Minnesota Society of Public Accountants

At the annual meeting of the Minnesota Society of Public Accountants on August 27th, 1914, the following officers were elected: President, R. D. Webb; secretary and treasurer, Edgar C. Salvesen. James S. Matteson of Duluth was elected director in place of J. Gordon Steele, resigned.

Michigan State Board of Accountancy

At the examinations conducted by the Michigan state board of accountancy in June the following candidates were successful: George M. Patterson, Grand Rapids; William C. Rowland, Detroit; George R. Gibbs, Detroit; and E. Leroy Coe, Detroit.

Massachusetts State Board of Examiners

The bank commissioner of Massachusetts has appointed as members of the Massachusetts examining board the following: Gerald Wyman, C. P. A., chairman, Waldron H. Rand, C. P. A., secretary, Walter L. Boyden, C. P. A., Augustus Nickerson, C. P. A., and J. Edward Masters, C. P. A.

M. O'K Crowley, C. P. A., C. A., and John J. Quinn have opened offices in the Woolworth Building, New York, under the firm name of Crowley, Quinn & Co., accountants and auditors. A branch office will be opened in Chicago on January ist, 1915.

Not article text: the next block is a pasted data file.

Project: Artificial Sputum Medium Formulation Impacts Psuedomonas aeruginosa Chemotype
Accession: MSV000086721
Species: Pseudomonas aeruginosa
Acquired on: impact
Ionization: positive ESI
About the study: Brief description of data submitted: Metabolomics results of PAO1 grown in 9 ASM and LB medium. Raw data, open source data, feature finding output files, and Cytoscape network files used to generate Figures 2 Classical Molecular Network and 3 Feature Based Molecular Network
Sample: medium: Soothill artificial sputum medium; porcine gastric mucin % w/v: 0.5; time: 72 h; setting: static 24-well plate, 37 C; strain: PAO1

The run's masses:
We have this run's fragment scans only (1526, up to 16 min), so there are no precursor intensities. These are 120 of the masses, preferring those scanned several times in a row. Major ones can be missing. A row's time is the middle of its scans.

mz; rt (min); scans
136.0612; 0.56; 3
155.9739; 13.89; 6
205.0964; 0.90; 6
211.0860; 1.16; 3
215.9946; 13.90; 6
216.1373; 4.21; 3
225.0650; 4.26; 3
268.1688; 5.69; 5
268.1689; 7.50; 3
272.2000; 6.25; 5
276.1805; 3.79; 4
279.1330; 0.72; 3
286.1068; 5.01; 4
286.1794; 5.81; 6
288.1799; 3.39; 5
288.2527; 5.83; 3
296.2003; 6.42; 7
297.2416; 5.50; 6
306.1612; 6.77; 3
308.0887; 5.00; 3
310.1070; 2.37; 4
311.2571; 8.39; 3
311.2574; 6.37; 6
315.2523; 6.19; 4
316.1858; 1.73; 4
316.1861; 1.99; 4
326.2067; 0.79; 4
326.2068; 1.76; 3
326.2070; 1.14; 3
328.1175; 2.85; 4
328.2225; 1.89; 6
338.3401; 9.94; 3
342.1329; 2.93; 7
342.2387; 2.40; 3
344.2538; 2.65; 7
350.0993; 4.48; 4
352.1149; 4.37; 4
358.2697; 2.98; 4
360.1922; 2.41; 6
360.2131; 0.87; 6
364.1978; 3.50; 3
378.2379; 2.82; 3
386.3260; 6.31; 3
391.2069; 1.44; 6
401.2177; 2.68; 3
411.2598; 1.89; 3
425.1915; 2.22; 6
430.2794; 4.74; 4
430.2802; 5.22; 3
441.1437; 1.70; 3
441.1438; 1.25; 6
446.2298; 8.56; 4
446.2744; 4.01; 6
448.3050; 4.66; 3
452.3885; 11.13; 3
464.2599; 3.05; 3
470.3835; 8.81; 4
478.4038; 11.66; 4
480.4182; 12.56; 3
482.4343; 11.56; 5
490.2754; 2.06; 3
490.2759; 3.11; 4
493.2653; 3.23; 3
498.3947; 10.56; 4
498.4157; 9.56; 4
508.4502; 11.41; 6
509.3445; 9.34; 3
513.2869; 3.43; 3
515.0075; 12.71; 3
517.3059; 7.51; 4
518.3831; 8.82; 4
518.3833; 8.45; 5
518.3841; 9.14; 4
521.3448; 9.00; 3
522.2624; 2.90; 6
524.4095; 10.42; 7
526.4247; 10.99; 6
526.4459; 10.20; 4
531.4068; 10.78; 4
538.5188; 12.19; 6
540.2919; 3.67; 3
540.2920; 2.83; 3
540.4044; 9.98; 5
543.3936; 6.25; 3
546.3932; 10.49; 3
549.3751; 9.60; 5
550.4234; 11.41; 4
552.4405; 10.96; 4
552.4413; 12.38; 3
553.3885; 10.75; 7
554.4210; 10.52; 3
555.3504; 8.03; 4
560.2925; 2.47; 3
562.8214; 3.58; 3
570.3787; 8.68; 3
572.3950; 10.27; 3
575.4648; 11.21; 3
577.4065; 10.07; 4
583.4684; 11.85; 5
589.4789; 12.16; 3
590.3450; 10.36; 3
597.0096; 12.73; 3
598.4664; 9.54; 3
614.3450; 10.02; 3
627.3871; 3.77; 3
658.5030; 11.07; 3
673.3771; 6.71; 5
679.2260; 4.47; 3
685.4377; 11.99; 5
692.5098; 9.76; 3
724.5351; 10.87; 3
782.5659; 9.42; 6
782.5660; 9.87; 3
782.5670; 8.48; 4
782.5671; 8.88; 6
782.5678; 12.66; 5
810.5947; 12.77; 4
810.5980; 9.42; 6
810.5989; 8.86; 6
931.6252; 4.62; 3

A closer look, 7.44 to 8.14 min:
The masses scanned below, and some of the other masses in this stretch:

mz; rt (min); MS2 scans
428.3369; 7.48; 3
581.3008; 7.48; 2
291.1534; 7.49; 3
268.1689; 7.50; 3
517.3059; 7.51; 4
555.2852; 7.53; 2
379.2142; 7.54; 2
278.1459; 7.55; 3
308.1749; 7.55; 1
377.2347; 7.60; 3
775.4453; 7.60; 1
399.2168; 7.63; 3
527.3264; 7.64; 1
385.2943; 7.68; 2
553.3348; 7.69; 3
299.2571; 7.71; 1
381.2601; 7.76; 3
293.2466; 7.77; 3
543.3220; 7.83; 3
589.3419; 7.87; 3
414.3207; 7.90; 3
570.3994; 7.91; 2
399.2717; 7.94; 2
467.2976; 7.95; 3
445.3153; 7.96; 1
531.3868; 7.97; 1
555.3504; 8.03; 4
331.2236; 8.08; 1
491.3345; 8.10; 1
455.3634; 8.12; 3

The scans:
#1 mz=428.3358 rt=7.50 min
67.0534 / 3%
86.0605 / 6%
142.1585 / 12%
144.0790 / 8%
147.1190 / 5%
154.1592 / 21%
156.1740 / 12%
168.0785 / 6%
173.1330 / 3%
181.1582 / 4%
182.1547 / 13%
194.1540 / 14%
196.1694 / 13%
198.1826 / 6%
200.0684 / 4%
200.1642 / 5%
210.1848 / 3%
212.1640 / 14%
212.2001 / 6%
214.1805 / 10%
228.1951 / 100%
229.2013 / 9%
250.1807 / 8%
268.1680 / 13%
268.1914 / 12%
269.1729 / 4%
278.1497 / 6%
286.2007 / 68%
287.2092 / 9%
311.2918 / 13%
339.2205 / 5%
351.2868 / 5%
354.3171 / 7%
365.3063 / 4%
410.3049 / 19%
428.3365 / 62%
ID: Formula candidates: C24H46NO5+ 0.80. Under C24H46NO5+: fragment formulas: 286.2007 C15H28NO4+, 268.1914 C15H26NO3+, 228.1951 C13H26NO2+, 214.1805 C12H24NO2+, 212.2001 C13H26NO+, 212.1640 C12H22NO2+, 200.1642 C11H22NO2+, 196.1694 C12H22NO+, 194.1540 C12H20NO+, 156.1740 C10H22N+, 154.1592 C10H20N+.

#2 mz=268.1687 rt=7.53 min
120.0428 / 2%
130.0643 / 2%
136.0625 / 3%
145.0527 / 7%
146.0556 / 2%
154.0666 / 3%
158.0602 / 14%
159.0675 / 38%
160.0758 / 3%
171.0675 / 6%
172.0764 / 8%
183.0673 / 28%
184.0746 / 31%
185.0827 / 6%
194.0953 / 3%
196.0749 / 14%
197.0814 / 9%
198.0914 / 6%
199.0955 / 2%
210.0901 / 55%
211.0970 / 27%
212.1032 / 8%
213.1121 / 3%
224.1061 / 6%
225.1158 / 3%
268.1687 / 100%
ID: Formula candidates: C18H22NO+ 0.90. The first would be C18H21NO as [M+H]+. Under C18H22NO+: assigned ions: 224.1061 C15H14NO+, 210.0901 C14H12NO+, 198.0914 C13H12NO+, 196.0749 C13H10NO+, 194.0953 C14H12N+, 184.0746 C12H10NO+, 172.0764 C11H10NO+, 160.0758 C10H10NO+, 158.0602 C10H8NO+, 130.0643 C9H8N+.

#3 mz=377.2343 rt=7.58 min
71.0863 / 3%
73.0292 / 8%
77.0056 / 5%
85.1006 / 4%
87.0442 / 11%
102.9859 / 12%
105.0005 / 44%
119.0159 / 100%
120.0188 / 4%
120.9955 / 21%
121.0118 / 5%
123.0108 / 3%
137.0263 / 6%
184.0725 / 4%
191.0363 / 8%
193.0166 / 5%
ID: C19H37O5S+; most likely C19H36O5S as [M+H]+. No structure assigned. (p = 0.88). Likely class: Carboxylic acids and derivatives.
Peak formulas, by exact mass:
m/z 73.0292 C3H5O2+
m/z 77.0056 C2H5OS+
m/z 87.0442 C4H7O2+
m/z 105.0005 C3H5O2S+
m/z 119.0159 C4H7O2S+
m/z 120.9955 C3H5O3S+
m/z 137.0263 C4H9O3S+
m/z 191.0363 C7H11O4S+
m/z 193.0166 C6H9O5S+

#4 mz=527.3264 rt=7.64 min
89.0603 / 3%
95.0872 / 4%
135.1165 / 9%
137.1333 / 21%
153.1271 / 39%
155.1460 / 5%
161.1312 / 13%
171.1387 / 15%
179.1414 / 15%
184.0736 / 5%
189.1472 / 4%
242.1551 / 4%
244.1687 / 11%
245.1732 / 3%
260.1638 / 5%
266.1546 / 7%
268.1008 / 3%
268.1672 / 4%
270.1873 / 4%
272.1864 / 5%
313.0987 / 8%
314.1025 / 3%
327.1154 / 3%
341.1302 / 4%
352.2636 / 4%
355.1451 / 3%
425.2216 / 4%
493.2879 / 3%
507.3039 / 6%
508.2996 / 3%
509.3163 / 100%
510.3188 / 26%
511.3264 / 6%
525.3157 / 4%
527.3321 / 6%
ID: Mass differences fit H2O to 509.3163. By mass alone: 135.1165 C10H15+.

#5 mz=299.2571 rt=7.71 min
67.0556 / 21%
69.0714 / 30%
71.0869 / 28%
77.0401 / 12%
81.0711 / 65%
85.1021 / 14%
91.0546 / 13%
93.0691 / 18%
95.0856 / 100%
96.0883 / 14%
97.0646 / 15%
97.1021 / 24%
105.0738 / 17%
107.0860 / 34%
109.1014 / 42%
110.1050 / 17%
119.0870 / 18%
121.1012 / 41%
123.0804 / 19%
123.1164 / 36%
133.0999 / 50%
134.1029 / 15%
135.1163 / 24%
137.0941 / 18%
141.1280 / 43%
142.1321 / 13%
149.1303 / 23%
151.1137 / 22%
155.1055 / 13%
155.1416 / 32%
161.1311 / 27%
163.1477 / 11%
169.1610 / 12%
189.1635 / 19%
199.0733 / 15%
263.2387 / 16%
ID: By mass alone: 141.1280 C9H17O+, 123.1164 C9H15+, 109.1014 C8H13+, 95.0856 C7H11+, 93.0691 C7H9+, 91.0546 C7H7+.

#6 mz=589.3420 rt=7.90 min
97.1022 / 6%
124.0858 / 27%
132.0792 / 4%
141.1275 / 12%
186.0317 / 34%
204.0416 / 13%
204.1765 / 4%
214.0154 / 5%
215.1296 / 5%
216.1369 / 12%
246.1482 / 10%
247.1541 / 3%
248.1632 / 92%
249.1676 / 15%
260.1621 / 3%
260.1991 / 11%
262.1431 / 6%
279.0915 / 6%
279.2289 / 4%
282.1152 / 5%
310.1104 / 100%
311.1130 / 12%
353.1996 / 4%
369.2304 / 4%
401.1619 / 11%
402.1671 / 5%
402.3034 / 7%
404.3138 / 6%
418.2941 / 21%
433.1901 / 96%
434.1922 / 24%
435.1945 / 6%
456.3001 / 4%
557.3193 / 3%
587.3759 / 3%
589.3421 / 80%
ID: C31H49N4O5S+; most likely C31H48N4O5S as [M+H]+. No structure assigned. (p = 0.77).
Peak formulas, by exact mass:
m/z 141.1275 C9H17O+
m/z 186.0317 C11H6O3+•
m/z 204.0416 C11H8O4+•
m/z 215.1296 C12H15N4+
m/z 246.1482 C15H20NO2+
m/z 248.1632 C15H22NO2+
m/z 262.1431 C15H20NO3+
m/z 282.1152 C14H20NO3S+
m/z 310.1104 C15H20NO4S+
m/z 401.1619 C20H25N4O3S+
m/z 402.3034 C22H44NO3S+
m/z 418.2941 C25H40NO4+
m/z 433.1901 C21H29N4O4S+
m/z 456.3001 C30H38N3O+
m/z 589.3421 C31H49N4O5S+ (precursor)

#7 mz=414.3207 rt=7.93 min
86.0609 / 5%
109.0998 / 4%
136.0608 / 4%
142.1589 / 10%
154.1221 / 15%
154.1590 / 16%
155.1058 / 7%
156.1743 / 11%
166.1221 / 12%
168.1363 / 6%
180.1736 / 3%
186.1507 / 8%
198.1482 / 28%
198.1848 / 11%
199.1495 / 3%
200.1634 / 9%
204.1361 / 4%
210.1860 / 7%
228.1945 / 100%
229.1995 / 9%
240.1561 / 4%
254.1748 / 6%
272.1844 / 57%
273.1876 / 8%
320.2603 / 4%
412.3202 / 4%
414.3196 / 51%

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When called upon by your esteemed president to prepare a paper to be presented at this meeting, the honor was felt to be such that I was constrained to consent, although doubting my ability to contribute anything that would be of any considerable value. However, inasmuch as the subject of the paper was left to me, and not recalling any specific treatment having been given at any of your conventions, or at any of the annual meetings of the American Association of Public Accountants, of the subject of secret reserves, the thought occurred to me that some benefit might accrue to our profession through a full and free discussion of the attitude to be assumed by the professional accountant when faced with such conditions as this subject would present.